2. Some Rishonim are of the opinion that the Biblical prohibition of chadash applies only in Eretz Yisrael. The Rabbis extended the prohibition to nearby countries only, such as Egypt and Babylonia. Other countries were never included in the Rabbinic decree. Although many other Rishonim disagree(13), the lenient view has become the customary practice(14) since it was difficult in those days to obtain yashan wheat at all times.
3. Some poskim rule that the prohibition of chadash applies only to Jewish- owned grain. Grain products belonging to a gentile were never included in the prohibition(15). The above leniencies are exactly that – leniencies. Mishnah Berurah(16) rules that those who rely upon them are relying on accepted authorities and one need not object to their practice. He nevertheless recommends that one should be strict and not rely on the above leniencies since there are poskim, notably the Gra, who treat the prohibition of chadash as a Biblical prohibition, even outside of Eretz Yisrael and even if the grain is owned by gentiles(17).
Mishnah Berurah(18) rules that even those who are strict in the observance of chadash may use dishes in which chadash was cooked, provided that 24 hours elapsed since the cooking of the chadash grain.
Jewish-owned grain in Eretz Yisrael is prohibited according to all the poskim, since none of the above leniencies apply(19). In fact, however, the entire problem does not really exist in Eretz Yisrael today, since the planting season is in the beginning of the winter and harvesting is generally done after Pesach. In the United States, however, the various grains are planted and harvested throughout the year, making the problem much more acute.
[Note that in the U.S., in almost all cases, spelt and rye are winter crops (permitted yashan wheat) while barley and oats are almost always spring crops and are subject to the restrictions of chadash. Wheat comes in both winter and spring varieties. High gluten wheat, used mostly in bread, challah and pizza, is generally from chadash spring wheat. Low gluten wheat, generally used for cookies, matzah and pretzels, is almost always from yashan winter crops. Durum, another type of wheat used mainly in pasta, is generally from spring crops(20)].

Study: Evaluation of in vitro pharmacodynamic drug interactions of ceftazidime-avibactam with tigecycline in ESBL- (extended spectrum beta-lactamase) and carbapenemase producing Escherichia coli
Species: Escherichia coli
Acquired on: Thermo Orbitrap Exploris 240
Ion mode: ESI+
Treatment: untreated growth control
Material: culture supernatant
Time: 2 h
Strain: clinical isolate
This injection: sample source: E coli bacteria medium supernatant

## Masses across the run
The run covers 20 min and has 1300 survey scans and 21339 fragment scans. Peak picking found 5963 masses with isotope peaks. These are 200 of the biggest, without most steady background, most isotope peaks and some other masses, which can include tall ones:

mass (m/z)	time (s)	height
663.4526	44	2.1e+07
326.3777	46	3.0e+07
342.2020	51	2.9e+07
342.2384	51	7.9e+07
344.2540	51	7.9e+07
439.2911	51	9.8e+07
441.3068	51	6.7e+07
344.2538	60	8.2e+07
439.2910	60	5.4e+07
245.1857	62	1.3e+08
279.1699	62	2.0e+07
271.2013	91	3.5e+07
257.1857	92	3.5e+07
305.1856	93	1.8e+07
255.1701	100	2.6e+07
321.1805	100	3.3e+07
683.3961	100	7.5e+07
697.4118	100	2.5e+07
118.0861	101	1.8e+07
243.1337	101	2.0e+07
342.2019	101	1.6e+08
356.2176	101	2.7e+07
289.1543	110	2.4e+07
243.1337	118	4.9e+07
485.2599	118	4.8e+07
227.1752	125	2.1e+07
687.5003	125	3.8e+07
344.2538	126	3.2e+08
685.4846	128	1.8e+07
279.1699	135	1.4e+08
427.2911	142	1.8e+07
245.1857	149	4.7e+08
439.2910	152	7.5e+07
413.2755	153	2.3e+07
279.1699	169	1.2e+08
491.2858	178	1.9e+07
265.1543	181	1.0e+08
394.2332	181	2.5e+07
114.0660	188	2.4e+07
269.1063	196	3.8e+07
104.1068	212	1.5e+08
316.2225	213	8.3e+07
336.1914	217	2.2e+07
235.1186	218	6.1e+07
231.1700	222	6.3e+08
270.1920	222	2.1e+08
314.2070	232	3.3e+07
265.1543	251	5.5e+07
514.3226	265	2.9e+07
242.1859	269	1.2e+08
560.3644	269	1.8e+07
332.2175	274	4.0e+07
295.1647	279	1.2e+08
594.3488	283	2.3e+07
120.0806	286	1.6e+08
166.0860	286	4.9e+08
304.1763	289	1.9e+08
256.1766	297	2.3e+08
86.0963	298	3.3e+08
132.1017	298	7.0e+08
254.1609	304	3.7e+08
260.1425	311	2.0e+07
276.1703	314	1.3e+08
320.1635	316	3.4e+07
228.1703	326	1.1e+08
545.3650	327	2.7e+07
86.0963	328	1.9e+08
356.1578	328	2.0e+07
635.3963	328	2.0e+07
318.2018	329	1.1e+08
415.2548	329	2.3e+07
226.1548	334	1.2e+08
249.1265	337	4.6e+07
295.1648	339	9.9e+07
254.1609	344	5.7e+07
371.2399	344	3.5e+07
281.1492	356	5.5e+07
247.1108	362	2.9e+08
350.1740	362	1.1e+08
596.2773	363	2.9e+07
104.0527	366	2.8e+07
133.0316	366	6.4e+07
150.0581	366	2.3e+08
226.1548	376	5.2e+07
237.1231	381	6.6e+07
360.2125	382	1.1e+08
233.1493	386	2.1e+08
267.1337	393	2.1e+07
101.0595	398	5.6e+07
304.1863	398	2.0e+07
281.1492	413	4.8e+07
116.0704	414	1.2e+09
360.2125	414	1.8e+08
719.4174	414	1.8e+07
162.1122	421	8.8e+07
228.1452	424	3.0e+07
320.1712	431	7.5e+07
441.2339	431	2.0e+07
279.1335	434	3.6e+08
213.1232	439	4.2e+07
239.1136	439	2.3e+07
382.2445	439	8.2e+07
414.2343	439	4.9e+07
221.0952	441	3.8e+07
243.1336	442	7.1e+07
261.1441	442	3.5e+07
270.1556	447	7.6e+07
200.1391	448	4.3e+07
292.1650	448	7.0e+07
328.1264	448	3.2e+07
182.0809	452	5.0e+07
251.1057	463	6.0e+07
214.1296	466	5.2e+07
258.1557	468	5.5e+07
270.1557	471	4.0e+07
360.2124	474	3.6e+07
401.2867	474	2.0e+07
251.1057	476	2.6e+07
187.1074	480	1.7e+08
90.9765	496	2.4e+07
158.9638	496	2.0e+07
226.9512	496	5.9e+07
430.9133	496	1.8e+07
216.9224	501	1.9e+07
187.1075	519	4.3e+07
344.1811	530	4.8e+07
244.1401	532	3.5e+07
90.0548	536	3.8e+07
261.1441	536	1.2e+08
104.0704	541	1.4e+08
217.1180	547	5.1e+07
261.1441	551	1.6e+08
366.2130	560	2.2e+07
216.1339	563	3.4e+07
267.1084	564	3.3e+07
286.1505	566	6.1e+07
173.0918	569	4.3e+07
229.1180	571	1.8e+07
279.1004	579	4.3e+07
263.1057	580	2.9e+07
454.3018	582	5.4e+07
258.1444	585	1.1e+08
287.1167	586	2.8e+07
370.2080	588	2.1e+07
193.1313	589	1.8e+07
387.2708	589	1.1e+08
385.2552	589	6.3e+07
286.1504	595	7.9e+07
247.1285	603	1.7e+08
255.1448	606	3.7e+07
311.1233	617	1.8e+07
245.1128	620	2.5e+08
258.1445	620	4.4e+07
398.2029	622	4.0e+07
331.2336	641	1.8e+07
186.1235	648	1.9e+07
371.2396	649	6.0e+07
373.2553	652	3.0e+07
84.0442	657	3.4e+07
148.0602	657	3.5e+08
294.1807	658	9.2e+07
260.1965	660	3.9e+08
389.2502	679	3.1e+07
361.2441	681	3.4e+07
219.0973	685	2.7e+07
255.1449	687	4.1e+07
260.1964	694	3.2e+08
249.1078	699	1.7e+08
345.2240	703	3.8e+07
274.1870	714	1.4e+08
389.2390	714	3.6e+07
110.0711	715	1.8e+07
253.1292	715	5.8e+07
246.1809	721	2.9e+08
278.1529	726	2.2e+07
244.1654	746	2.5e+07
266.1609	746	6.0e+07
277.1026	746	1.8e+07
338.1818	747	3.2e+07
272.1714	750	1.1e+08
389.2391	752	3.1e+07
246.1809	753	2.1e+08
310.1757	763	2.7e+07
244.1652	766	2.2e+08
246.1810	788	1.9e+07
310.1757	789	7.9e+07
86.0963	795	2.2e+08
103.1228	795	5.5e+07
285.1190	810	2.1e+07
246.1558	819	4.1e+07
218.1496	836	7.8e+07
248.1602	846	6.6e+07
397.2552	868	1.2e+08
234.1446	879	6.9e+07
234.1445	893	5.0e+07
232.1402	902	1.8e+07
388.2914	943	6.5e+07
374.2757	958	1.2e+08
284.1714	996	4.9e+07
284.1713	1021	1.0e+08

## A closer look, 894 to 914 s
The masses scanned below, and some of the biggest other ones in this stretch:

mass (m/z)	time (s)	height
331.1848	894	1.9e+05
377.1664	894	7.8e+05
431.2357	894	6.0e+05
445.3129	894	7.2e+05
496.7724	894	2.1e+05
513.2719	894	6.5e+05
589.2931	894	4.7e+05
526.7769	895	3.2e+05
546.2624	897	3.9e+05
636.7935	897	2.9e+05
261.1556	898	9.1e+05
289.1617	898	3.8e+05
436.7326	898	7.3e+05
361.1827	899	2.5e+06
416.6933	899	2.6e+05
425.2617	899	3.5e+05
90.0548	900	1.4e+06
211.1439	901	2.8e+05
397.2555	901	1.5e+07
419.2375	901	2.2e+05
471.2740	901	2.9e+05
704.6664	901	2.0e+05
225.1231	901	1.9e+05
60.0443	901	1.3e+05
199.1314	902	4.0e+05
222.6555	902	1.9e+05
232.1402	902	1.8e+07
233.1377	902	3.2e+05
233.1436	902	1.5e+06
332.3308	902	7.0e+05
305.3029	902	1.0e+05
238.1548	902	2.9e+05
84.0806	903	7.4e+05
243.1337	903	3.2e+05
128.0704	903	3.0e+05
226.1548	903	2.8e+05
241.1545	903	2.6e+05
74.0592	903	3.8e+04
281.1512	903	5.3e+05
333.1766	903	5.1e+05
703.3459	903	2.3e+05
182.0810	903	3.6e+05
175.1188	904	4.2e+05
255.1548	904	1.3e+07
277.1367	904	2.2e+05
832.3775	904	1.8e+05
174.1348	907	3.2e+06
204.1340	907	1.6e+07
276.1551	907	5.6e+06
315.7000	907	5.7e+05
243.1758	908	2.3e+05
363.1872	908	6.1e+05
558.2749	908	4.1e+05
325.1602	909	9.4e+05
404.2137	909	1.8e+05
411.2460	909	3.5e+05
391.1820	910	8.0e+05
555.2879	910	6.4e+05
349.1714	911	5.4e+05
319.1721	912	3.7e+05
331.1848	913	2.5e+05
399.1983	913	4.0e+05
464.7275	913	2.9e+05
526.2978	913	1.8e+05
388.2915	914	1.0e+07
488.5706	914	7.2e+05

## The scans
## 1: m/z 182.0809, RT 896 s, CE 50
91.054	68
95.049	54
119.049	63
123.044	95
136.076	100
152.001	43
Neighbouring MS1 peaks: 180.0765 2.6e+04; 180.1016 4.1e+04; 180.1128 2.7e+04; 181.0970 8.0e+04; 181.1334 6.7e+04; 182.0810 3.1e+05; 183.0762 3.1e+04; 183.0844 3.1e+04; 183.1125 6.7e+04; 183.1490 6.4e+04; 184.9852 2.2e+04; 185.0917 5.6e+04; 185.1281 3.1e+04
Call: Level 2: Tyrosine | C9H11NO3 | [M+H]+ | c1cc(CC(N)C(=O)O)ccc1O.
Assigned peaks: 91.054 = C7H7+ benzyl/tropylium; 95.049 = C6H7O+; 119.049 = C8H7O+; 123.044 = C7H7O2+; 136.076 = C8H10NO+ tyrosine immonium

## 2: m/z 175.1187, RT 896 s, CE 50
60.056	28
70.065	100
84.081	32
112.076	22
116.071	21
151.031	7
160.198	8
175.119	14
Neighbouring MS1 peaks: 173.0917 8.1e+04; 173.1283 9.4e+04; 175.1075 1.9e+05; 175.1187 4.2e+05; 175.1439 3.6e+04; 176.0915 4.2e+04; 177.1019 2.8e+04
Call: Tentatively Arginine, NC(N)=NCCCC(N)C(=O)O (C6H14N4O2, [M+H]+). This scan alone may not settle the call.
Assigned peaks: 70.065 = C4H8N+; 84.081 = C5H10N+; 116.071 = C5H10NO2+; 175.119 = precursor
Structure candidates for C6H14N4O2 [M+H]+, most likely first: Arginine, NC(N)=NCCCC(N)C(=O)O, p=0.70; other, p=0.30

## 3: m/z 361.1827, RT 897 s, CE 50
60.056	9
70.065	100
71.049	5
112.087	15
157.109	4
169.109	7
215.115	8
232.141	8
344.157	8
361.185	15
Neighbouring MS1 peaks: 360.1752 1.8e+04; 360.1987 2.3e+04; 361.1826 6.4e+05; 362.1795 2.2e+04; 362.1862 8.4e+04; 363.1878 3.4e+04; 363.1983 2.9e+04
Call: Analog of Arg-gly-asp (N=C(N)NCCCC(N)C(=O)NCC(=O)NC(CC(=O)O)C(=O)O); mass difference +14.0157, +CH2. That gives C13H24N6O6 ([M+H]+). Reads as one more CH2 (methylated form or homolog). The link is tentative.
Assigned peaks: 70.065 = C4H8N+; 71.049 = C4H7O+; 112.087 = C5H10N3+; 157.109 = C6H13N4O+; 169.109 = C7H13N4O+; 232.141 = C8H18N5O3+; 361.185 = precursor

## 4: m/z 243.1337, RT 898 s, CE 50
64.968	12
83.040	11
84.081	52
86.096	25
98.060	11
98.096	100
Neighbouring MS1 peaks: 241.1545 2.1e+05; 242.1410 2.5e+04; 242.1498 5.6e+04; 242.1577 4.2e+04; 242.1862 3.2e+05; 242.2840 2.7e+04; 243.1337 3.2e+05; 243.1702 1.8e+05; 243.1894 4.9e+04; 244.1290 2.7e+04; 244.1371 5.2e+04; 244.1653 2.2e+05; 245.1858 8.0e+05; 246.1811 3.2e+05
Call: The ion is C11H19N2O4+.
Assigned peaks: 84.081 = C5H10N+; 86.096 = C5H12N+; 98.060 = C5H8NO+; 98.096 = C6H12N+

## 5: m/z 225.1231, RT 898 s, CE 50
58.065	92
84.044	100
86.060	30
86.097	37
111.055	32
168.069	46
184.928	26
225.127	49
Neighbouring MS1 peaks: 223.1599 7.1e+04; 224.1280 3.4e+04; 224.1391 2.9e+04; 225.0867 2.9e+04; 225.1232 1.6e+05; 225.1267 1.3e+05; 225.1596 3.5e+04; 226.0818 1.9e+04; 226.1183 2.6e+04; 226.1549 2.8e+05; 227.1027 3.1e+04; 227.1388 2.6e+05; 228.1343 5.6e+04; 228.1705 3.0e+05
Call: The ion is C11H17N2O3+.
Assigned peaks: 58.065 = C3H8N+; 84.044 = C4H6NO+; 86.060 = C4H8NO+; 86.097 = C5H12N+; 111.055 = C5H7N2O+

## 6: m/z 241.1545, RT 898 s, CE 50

1 25:14. It is also quoted as practical halachah in Teshuvos Tashbatz 3:151 and Teshuvos Rama 10.
2 Ahavas Chesed 5:7 and Nesiv ha-Chesed 12.
3 Maharam Shick C.M. 31.
4 See Minchas Yitzchak 3:129, who remains undecided on this issue.
5 See Kol ha-Torah, vol. 42, pg. 305.
6 Wheat, barley, oats, spelt and rye. Corn, rice and other grains, as well as legumes, are not included.
7 Vayikra 23:14.
8 Outside Eretz Yisrael the date is the 17th of Nissan, the third day of Pesach.
9 O.C. 489:10; Y.D. 293:1.
10 The poskim (see Shach, Nekudos ha-Kesef, Dagul Mervavah, Aruch ha- Shulchan Y.D. 293 and Mishnah Berurah 336:33) debate how long it takes for seeds to take root after planting. Some rule that it takes two weeks. Consequently, any grain planted two weeks or less before Pesach may be chadash. Others are more lenient and allow seeds planted up to three days before Pesach to be considered yashan. See also Minchas Yitzchak (6:43).
11 This argument to permit chadash is advanced by the Rama (Y.D. 293). Many other poskim are critical of this approach for various reasons.
12 Mishnah Berurah 489:45. In the U.S. where all grains are dated and encoded, the information needed is easily accessible; see Igros Moshe Y.D. 4:46-4.
13 See Beiur ha-Gra (Y.D. 293:2) and Sdei Chemed on Chadash.
14 See Aruch ha-Shulchan (Y.D. 293:6,19) who strongly relies on this.
15 This is the view of the Bach (Y.D. 293). The Ba’al Shem Tov is quoted by his disciples as having ruled like the Bach, which partly explains why many poskim in Eastern Europe ruled leniently regarding chadash.
17 In addition, some poskim (see Chasam Sofer, Toras Moshe on Parashas Bo; Da’as Torah 453:4) warn against using chadash wheat when baking matzos for Pesach, even for those who are lenient during the rest of the year.
18 Ibid. 48.
19 The status of gentile-owned grain that was shipped to Eretz Yisrael and baked there by Jews is debated by the poskim. Some are strict (Achiezer 2:39) while others are lenient (Har Tzvi 2:70).
20 Information supplied by the Orthodox Union (Daf ha-Kashrus, Jan. 1998).
Rabbi Neustadt is Rav of Young Israel in Cleveland Heights. He may be reached at 216-321-4635 or at [email protected]